Java Design Pattern – Singleton Pattern

“In software engineering, the singleton pattern is a design pattern that is used to restrict instantiation of a class to one object. This concept is also sometimes generalized to restrict the instance to more than one object, as for example, we can restrict the number of instances to five objects. This is useful when exactly one object is needed to coordinate actions across the system. Sometimes it is generalized to systems that operate more efficiently when only one or a few objects exist. It is also considered an anti-pattern by some people, who feel that it is overly used, introducing unnecessary limitations in situations where a sole instance of a class is not actually required.” [Source Wikipedia]

In the following demo, I have tried to explain via code, how Singleton Pattern can be implemented in Java. The comments are self explanatory.

package com.kushal.patternsexample;
/**
 * Main class for testing singleton pattern.
 *
 */
public class SingletonTestMain
{
	public static void main(String args [])
	{
		/**This creates a fresh object*
		 * Constructor will be called.
		 */
		JavaSingletonObject obj=JavaSingletonPattern.getJavaSingletonObject();
		obj.printMe();

		/**
		 * We already have object created.
		 * This method call wont call constructor.
		 */
		obj=JavaSingletonPattern.getJavaSingletonObject();
		obj.printMe();

		/**
		 * Let's destroy the method ourselves.
		 */
		JavaSingletonPattern.nullifyJavaSingletonObject();

		/**
		 * Now, we try to create object again.
		 * This time, construction will be called, as the object is null.
		 */
		obj=JavaSingletonPattern.getJavaSingletonObject();
		obj.printMe();

	}
}

/**
 * This is some kind of factory class, it creates
 * objects of different classes using singleton pattern.
 */
class JavaSingletonPattern {

	private static JavaSingletonObject javaSingletonObject;
	/**
	 * The constructor is private.
	 */
	private JavaSingletonPattern() {
		/* We can have optional code here*/
	}
	public static JavaSingletonObject getJavaSingletonObject() {
		if (javaSingletonObject == null) {
			javaSingletonObject = new JavaSingletonObject();
		}
		return javaSingletonObject;
	}

	/**Just a helper method to nullify the object ourselves.*/
	public static void nullifyJavaSingletonObject()
	{
		javaSingletonObject=null;
	}
}

/**
 * @author kushalp
 * This is a demo class, whose object we want to create
 * using singleton pattern.
 */
class JavaSingletonObject
{

	public JavaSingletonObject()
	{
		System.out.print("Constructor called. ");
	}

	public void printMe()
	{
		System.out.println("I Am JavaSingletonObject.");
	}
}

Creating Category Chart Using JFreeChart

In this basic tutorial, I am walking through how to create category chart using JFreeChart. The program uses the following two jar files, and they come with the JFreeChart itself. You can download JFreeChart at their official website www.jfreechart.org

  • jcommon-1.0.15.jar
  • jfreechart-1.0.12.jar

The program also demonstrates how easily you can save a generated chart to your computer using the Charts Utilities from JFreeChart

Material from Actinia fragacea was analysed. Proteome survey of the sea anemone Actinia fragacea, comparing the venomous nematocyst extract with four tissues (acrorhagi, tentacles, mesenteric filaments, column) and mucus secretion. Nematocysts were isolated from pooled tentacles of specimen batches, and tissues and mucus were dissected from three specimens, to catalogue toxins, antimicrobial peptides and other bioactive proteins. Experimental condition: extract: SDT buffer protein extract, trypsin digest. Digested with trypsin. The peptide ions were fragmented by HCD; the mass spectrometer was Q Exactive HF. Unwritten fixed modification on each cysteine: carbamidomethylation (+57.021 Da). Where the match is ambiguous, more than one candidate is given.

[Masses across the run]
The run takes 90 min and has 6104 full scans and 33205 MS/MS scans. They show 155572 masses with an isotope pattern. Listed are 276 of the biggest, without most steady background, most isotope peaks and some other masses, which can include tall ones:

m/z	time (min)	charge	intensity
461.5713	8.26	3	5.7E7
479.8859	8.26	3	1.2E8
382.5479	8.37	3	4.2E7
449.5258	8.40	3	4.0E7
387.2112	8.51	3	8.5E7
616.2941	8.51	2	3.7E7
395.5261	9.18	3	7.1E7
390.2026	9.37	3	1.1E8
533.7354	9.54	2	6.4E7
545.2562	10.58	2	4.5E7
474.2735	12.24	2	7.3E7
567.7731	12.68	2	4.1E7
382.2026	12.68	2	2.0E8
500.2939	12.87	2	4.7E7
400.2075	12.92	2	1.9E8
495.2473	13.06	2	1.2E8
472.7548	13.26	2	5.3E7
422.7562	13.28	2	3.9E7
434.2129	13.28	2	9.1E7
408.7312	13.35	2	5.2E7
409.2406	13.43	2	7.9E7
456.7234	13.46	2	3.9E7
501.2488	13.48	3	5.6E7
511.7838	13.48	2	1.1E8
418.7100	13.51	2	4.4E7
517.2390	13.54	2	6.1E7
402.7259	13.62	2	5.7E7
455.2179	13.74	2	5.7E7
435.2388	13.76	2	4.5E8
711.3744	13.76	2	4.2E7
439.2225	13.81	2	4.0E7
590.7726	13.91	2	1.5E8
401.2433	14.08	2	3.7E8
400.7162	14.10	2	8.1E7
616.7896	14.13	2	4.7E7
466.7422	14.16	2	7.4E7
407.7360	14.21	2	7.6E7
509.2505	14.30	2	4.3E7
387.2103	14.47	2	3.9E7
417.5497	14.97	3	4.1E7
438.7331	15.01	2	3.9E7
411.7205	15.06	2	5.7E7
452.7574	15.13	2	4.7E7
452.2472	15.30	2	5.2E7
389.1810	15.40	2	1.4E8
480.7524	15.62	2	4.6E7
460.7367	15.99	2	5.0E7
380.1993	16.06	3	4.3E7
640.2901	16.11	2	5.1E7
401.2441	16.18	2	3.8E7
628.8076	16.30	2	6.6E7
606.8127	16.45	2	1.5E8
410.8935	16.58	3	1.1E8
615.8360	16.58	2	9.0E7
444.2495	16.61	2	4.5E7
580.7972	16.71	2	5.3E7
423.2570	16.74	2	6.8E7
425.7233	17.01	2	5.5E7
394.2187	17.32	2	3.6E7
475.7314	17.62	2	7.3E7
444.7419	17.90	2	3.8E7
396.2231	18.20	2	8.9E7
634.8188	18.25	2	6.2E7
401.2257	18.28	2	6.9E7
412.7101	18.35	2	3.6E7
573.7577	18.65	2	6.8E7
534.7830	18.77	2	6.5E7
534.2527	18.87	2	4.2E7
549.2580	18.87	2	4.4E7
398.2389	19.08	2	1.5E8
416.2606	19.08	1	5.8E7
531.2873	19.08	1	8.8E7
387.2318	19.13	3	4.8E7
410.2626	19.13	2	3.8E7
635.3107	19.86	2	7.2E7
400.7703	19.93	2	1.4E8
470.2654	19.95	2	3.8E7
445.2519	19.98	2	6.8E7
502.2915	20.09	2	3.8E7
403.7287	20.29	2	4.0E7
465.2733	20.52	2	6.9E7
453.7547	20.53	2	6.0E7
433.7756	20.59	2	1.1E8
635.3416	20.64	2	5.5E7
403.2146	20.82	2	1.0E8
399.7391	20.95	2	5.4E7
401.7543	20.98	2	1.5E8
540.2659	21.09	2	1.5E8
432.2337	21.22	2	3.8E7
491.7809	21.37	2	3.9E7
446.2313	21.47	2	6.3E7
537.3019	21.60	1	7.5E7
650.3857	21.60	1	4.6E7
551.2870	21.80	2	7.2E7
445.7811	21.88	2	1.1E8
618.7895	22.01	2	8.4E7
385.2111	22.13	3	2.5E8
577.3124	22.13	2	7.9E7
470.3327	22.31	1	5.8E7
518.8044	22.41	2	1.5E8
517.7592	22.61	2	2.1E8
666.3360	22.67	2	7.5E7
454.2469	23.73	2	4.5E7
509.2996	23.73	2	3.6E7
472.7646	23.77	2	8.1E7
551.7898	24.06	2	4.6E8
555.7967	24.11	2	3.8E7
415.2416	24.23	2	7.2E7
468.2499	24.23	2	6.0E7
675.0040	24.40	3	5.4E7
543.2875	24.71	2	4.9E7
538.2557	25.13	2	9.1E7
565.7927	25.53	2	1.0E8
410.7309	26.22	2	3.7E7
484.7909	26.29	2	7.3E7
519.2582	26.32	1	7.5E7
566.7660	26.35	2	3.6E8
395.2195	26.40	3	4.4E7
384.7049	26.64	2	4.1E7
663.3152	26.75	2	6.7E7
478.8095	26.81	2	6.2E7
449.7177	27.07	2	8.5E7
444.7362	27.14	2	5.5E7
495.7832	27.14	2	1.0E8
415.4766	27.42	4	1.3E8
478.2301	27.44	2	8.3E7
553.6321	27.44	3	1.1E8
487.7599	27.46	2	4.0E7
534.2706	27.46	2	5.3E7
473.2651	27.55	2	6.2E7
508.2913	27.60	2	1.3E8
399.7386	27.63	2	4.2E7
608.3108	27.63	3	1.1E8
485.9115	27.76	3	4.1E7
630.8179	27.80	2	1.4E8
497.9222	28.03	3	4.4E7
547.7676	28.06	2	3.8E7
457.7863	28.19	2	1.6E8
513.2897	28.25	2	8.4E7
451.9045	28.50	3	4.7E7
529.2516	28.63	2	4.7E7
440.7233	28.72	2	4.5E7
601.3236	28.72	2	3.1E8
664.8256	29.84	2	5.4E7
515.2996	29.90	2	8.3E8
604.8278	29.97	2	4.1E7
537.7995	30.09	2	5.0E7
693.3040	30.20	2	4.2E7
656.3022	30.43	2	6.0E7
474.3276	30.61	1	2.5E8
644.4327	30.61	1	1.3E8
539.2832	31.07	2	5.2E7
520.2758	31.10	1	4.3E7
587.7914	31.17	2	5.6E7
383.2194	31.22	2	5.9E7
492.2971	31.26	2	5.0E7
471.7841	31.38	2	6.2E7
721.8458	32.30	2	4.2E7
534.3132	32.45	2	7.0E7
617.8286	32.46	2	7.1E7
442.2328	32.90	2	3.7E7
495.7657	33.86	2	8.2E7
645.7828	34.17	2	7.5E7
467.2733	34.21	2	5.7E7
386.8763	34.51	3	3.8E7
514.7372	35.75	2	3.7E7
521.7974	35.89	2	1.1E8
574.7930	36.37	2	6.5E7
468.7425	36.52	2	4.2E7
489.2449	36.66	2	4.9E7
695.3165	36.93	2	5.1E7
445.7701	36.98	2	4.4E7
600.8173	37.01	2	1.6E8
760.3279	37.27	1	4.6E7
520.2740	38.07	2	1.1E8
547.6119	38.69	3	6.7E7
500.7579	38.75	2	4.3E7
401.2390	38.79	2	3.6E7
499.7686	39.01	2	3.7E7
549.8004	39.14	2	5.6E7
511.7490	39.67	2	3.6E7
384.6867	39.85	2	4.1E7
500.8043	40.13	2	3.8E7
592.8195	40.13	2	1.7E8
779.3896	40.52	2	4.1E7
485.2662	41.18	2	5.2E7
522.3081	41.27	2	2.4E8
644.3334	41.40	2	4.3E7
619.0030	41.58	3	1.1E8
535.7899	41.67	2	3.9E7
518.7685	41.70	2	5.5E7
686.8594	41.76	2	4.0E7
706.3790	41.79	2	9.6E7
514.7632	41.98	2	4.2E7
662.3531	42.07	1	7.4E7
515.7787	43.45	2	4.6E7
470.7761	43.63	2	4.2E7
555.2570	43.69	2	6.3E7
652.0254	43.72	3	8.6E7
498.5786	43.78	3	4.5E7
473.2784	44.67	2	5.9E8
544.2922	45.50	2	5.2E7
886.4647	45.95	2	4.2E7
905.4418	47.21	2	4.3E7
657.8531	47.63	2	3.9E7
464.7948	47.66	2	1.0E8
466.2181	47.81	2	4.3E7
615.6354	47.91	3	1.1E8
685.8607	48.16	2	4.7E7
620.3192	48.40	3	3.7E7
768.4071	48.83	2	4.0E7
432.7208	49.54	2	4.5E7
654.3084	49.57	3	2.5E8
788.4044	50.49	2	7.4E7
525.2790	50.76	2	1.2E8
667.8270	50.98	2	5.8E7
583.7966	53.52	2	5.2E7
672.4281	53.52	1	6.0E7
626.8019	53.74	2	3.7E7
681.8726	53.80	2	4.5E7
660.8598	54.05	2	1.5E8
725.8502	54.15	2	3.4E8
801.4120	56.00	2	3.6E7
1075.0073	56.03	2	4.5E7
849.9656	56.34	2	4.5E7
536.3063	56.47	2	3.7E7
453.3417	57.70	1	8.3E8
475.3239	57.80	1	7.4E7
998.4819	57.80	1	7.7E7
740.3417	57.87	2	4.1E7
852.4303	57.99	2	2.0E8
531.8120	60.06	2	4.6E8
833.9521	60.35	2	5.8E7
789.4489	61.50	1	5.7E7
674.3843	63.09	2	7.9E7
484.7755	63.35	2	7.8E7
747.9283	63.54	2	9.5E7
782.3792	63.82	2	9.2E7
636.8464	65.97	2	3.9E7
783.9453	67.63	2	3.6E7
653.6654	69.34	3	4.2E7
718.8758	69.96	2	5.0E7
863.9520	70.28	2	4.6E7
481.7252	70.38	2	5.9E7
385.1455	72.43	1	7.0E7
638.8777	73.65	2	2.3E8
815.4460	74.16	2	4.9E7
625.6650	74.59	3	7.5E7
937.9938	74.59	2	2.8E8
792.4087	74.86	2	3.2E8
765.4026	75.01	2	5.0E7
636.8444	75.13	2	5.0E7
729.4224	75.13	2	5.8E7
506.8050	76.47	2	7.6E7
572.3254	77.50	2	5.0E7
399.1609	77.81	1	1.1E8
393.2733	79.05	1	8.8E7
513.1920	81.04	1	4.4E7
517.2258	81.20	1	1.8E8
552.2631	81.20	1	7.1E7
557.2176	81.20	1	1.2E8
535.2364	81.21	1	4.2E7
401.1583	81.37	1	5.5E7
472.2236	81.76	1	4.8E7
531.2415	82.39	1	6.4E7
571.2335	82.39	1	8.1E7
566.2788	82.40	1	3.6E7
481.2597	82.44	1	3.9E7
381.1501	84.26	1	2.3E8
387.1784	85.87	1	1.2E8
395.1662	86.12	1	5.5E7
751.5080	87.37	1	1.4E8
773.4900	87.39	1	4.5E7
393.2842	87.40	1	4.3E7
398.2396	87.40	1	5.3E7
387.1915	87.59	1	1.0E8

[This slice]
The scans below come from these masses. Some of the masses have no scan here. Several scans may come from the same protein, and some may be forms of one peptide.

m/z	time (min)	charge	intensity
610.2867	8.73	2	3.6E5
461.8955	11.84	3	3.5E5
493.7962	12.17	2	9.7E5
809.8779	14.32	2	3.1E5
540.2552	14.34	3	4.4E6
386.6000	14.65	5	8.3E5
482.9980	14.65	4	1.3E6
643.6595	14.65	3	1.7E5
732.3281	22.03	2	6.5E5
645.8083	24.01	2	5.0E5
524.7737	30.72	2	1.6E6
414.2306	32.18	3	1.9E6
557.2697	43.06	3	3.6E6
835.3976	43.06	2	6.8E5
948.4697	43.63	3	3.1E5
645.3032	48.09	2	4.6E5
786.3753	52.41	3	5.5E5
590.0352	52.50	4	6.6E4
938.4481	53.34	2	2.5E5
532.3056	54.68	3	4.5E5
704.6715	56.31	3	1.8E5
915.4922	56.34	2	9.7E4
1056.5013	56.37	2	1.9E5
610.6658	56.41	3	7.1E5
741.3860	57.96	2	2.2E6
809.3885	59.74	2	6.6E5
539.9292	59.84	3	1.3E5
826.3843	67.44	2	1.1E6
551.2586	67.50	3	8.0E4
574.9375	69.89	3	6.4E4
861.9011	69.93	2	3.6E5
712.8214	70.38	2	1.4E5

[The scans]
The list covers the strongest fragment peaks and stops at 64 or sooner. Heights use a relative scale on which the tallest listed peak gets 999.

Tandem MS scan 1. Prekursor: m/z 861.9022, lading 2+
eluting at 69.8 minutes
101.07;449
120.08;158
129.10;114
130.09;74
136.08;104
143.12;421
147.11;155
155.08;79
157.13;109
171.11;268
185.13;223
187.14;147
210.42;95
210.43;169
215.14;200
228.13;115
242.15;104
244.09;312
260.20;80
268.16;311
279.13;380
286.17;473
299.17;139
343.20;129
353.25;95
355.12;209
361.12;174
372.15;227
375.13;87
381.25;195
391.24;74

package com.kushal.utilities;

import java.io.File;
import java.io.IOException;
import java.util.Date;
import org.jfree.chart.ChartFactory;
import org.jfree.chart.ChartUtilities;
import org.jfree.chart.JFreeChart;
import org.jfree.chart.plot.PlotOrientation;
import org.jfree.data.category.DefaultCategoryDataset;
import org.jfree.data.time.Day;
import org.jfree.data.time.TimeSeries;
import org.jfree.data.time.TimeSeriesCollection;

public class CategoryChartDemo {

	public void createCategoryChart()
	{

		DefaultCategoryDataset  categoryDataset = new DefaultCategoryDataset();

		//Enrollment in Bachelors level
		categoryDataset.setValue(2003, "Bachelors", "2005");
		categoryDataset.setValue(1350, "Bachelors", "2006");
		categoryDataset.setValue(2408, "Bachelors", "2007");
		categoryDataset.setValue(2607, "Bachelors","2008");

		//Enrollment in Masters level
		categoryDataset.setValue(985, "Masters", "2005");
		categoryDataset.setValue(1400, "Masters", "2006");
		categoryDataset.setValue(1634, "Masters", "2007");
		categoryDataset.setValue(978, "Masters", "2008");

		//Enrollment in PhD level
		categoryDataset.setValue(356, "PhD", "2005");
		categoryDataset.setValue(390, "PhD", "2006");
		categoryDataset.setValue(350, "PhD", "2007");
		categoryDataset.setValue(687, "PhD", "2008");

		JFreeChart chart = ChartFactory.createBarChart3D
				     ("Program Enrollment (c) www.sanjaal.com", // Title
				      "Year",              // X-Axis label
				      "Number of Students",// Y-Axis label
				      categoryDataset,         // Dataset
				      PlotOrientation.VERTICAL,
				      true,                     // Show legend
				      true,
				      false
				     );

		saveChart(chart);
	}

	public void saveChart(JFreeChart chart)
	{
		String fileName="C:/Users/kushal/Desktop/myCategoryChart.jpg";
		try {
			/**
			 * This utility saves the JFreeChart as a JPEG
			 * First Parameter: FileName
			 * Second Parameter: Chart To Save
			 * Third Parameter: Height Of Picture
			 * Fourth Parameter: Width Of Picture
			 */
	    ChartUtilities.saveChartAsJPEG(new File(fileName), chart, 800, 600);
	} catch (IOException e) {
		e.printStackTrace();
	    System.err.println("Problem occurred creating chart.");
	}
	}
	public static void main(String args [])
	{
		new CategoryChartDemo().createCategoryChart();

	}

}


The following is the output when you run this program: